An Introduction

If you looked at starting a blog or website, chances are you’ve heard of WordPress. While you may have heard of WordPress, you may not know what WordPress is, or why you might want to use it. In this tutorial series, I’m going to cover the very basics, all the way to expert level topics. With the upcoming release of WordPress 5.9 on January 25, I feel like now is a great time to write a deep dive. WordPress 5.9 includes a huge feature, known as full site editing. Full site editing enables anyone to edit the entire layout of their website.

My hope is that you’re empowered to build websites entirely with WordPress’s new full site editing capabilities. By the end of this series, you will have developed the knowledge to utilize full site editing to it’s full potential.

What Is WordPress?

WordPress is what is known as a content management system, or CMS. Just know a CMS is generally just a nice interface to manage content. It takes the manual work out of writing your content in a specific format, and uploading it. WordPress originally started out in 2003 focused on blogging. However, over the years, WordPress has turned into a general-use CMS that site builders all over the world use for any type of website.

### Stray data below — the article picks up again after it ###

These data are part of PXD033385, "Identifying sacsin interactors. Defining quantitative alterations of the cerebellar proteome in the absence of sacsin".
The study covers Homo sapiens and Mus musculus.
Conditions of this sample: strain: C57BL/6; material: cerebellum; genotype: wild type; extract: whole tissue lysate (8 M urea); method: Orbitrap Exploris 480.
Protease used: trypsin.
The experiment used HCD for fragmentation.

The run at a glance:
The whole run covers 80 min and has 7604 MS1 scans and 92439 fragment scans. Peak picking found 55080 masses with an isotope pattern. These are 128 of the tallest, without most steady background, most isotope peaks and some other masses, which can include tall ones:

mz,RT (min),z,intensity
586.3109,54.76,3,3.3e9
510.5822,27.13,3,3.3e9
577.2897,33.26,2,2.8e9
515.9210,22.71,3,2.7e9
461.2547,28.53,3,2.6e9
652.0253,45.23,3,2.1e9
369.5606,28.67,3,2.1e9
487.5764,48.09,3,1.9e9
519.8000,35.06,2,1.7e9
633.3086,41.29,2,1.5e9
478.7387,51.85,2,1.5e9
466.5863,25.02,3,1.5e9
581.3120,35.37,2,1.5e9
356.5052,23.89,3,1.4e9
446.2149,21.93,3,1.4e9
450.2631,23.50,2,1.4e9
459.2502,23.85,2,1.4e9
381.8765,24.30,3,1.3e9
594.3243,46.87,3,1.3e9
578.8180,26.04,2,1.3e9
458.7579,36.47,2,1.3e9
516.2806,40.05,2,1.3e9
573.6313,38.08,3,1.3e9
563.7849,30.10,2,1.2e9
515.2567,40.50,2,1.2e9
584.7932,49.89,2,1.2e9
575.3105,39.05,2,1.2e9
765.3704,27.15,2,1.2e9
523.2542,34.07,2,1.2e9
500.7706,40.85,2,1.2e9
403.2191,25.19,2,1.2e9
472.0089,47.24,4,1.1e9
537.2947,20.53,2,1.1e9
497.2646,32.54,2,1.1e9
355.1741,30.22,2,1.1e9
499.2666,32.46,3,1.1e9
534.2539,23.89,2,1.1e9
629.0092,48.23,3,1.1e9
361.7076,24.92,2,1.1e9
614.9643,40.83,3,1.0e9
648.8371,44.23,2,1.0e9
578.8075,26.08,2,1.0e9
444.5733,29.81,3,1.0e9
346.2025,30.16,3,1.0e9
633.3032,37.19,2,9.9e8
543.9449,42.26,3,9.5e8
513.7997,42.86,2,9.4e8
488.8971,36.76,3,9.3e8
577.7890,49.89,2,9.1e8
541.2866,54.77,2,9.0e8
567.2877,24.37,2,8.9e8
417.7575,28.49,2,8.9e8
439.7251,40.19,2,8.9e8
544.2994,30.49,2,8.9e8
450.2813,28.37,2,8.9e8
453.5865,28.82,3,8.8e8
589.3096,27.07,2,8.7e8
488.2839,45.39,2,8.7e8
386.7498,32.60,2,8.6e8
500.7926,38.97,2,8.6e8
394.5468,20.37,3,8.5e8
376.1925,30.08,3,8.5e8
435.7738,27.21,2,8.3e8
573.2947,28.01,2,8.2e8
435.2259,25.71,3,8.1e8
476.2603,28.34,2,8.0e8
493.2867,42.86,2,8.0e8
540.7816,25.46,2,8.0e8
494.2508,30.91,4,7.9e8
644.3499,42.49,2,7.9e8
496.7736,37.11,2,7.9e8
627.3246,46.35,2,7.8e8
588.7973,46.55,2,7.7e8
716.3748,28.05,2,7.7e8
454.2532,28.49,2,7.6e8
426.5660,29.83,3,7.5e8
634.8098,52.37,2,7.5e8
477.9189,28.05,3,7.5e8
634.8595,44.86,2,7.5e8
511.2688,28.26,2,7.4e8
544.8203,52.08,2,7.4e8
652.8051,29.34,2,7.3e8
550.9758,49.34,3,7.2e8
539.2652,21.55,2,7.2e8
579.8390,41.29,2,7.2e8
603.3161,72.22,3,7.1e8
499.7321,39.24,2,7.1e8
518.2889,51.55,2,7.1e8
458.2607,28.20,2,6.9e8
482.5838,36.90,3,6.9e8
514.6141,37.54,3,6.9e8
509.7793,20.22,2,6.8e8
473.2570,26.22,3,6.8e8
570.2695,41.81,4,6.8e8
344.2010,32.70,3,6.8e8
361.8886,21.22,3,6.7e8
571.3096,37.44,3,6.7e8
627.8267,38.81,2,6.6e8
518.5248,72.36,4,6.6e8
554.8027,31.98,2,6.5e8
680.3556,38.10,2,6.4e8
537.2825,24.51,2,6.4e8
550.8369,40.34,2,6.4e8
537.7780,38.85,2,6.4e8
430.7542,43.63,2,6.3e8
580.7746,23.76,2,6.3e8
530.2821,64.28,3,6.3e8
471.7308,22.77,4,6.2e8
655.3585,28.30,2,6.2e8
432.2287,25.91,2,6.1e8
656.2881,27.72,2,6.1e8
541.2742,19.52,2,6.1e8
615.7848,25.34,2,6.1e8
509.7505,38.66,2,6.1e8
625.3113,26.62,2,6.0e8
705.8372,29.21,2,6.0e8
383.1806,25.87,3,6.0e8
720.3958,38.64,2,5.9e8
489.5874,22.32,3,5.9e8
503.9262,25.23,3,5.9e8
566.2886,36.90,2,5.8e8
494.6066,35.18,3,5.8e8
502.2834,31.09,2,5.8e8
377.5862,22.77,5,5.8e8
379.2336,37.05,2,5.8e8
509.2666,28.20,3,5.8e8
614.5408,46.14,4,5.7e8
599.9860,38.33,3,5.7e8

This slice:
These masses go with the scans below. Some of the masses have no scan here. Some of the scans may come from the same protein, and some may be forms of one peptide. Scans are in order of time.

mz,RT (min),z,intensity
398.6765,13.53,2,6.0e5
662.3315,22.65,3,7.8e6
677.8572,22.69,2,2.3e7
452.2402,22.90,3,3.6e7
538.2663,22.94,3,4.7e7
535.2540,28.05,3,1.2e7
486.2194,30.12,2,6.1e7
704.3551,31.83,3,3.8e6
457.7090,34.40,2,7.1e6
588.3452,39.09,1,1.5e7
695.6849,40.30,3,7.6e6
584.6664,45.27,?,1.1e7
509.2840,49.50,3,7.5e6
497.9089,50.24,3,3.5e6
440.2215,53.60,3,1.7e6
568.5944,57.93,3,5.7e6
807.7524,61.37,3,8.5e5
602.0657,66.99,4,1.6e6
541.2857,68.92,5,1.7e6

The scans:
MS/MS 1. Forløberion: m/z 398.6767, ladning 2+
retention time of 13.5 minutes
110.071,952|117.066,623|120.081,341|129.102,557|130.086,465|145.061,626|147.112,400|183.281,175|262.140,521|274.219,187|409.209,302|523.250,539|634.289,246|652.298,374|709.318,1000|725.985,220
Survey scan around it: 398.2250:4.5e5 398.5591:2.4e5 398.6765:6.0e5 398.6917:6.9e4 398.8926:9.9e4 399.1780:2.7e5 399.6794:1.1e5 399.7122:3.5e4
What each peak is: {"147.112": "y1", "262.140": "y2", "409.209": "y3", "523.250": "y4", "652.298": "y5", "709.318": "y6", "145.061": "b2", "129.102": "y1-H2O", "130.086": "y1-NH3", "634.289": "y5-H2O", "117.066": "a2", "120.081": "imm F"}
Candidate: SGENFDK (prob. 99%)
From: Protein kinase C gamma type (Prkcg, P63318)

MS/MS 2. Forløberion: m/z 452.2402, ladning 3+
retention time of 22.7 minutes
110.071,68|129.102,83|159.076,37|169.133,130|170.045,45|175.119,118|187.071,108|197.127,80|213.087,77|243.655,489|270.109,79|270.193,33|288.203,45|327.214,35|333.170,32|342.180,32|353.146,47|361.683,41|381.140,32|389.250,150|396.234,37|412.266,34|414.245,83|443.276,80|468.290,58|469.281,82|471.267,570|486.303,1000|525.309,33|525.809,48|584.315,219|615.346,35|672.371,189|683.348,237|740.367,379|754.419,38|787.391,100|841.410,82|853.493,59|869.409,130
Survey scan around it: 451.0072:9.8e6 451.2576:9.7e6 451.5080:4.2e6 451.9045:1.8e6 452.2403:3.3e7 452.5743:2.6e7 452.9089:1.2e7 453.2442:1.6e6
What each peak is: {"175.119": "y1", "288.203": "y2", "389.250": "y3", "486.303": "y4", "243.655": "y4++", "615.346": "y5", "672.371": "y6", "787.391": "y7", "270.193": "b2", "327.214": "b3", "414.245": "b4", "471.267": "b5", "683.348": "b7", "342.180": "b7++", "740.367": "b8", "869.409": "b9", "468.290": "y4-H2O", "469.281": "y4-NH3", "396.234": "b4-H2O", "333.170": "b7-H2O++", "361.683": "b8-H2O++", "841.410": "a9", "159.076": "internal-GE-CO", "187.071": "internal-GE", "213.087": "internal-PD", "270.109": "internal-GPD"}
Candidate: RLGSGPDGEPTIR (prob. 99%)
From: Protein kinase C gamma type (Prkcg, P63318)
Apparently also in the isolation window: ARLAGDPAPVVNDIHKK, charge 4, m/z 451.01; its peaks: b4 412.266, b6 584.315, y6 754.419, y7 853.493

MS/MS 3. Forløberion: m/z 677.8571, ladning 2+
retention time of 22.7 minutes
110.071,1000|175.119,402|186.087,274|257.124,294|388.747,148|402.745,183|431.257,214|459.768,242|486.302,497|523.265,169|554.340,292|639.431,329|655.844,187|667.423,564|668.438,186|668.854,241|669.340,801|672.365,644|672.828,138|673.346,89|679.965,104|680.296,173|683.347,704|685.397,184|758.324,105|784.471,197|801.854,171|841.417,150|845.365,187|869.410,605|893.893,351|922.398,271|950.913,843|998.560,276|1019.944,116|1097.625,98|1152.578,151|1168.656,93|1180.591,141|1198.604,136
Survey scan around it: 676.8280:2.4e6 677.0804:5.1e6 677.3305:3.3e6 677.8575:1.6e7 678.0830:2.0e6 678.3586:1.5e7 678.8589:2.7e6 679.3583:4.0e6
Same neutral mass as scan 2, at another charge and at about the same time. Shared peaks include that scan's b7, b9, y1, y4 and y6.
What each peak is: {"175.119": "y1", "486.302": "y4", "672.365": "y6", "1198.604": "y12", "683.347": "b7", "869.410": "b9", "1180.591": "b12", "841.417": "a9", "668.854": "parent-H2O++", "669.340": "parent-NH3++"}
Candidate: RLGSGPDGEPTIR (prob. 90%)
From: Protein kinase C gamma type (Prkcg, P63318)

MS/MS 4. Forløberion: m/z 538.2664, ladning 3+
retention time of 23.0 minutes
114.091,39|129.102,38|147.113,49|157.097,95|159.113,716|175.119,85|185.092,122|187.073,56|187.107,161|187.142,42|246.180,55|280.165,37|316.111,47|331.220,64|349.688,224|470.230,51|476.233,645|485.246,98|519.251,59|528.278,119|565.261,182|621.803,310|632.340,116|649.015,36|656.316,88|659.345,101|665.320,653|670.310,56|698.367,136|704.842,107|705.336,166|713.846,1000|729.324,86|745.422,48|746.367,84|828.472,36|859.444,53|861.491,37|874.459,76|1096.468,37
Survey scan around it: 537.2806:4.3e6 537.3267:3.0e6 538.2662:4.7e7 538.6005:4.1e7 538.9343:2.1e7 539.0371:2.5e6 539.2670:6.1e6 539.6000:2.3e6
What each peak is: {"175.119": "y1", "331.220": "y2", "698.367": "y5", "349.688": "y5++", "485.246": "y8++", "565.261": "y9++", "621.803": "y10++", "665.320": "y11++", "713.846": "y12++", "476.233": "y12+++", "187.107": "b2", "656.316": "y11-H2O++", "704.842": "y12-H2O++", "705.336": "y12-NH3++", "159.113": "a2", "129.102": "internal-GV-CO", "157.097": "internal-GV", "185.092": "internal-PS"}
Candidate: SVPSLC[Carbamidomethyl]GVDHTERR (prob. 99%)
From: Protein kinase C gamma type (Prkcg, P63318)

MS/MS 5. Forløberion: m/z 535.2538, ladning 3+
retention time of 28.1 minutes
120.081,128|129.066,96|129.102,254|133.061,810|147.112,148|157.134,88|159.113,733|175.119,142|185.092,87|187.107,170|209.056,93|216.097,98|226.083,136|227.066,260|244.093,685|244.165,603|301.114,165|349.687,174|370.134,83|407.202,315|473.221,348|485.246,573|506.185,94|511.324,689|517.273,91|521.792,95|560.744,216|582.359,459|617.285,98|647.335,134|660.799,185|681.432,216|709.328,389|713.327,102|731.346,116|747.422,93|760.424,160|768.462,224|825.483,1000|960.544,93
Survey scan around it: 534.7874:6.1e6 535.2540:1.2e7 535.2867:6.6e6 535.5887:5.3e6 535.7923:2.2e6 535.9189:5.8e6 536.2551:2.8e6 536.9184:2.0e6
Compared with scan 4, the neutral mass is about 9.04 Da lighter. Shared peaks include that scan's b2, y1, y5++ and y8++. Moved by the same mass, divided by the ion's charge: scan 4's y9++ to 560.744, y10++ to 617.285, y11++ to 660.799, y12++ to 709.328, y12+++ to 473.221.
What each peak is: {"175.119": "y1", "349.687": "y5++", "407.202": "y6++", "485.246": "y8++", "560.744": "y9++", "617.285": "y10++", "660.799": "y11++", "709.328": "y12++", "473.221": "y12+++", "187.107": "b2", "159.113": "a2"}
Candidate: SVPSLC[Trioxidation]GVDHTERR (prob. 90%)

Why Choose WordPress?

If you want to take the extra steps out of managing the content you write, you should choose WordPress. WordPress is the most popular CMS on the market. In personal experience, I have found WordPress to be much easier to use than the next two most popular CMSs: Drupal and Joomla. There are reasons to not choose a CMS such as WordPress, and use something like a static site builder, but I will cover those in another series. All you need to know is that WordPress works great if you want an easy way to manage the content you write.

There is one statistic that I always recommend taking a look at, which is what the market share of WordPress is, as well as where it ranks among other CMSs. As of 2022, WordPress is used by 43% of websites, according to Kinsta. In the same statistic, WordPress also makes up 43% of the CMS market share.

In Conclusion

Now that you know what WordPress is and why you might use it, we will jump into how to download and install WordPress in the next part of this series.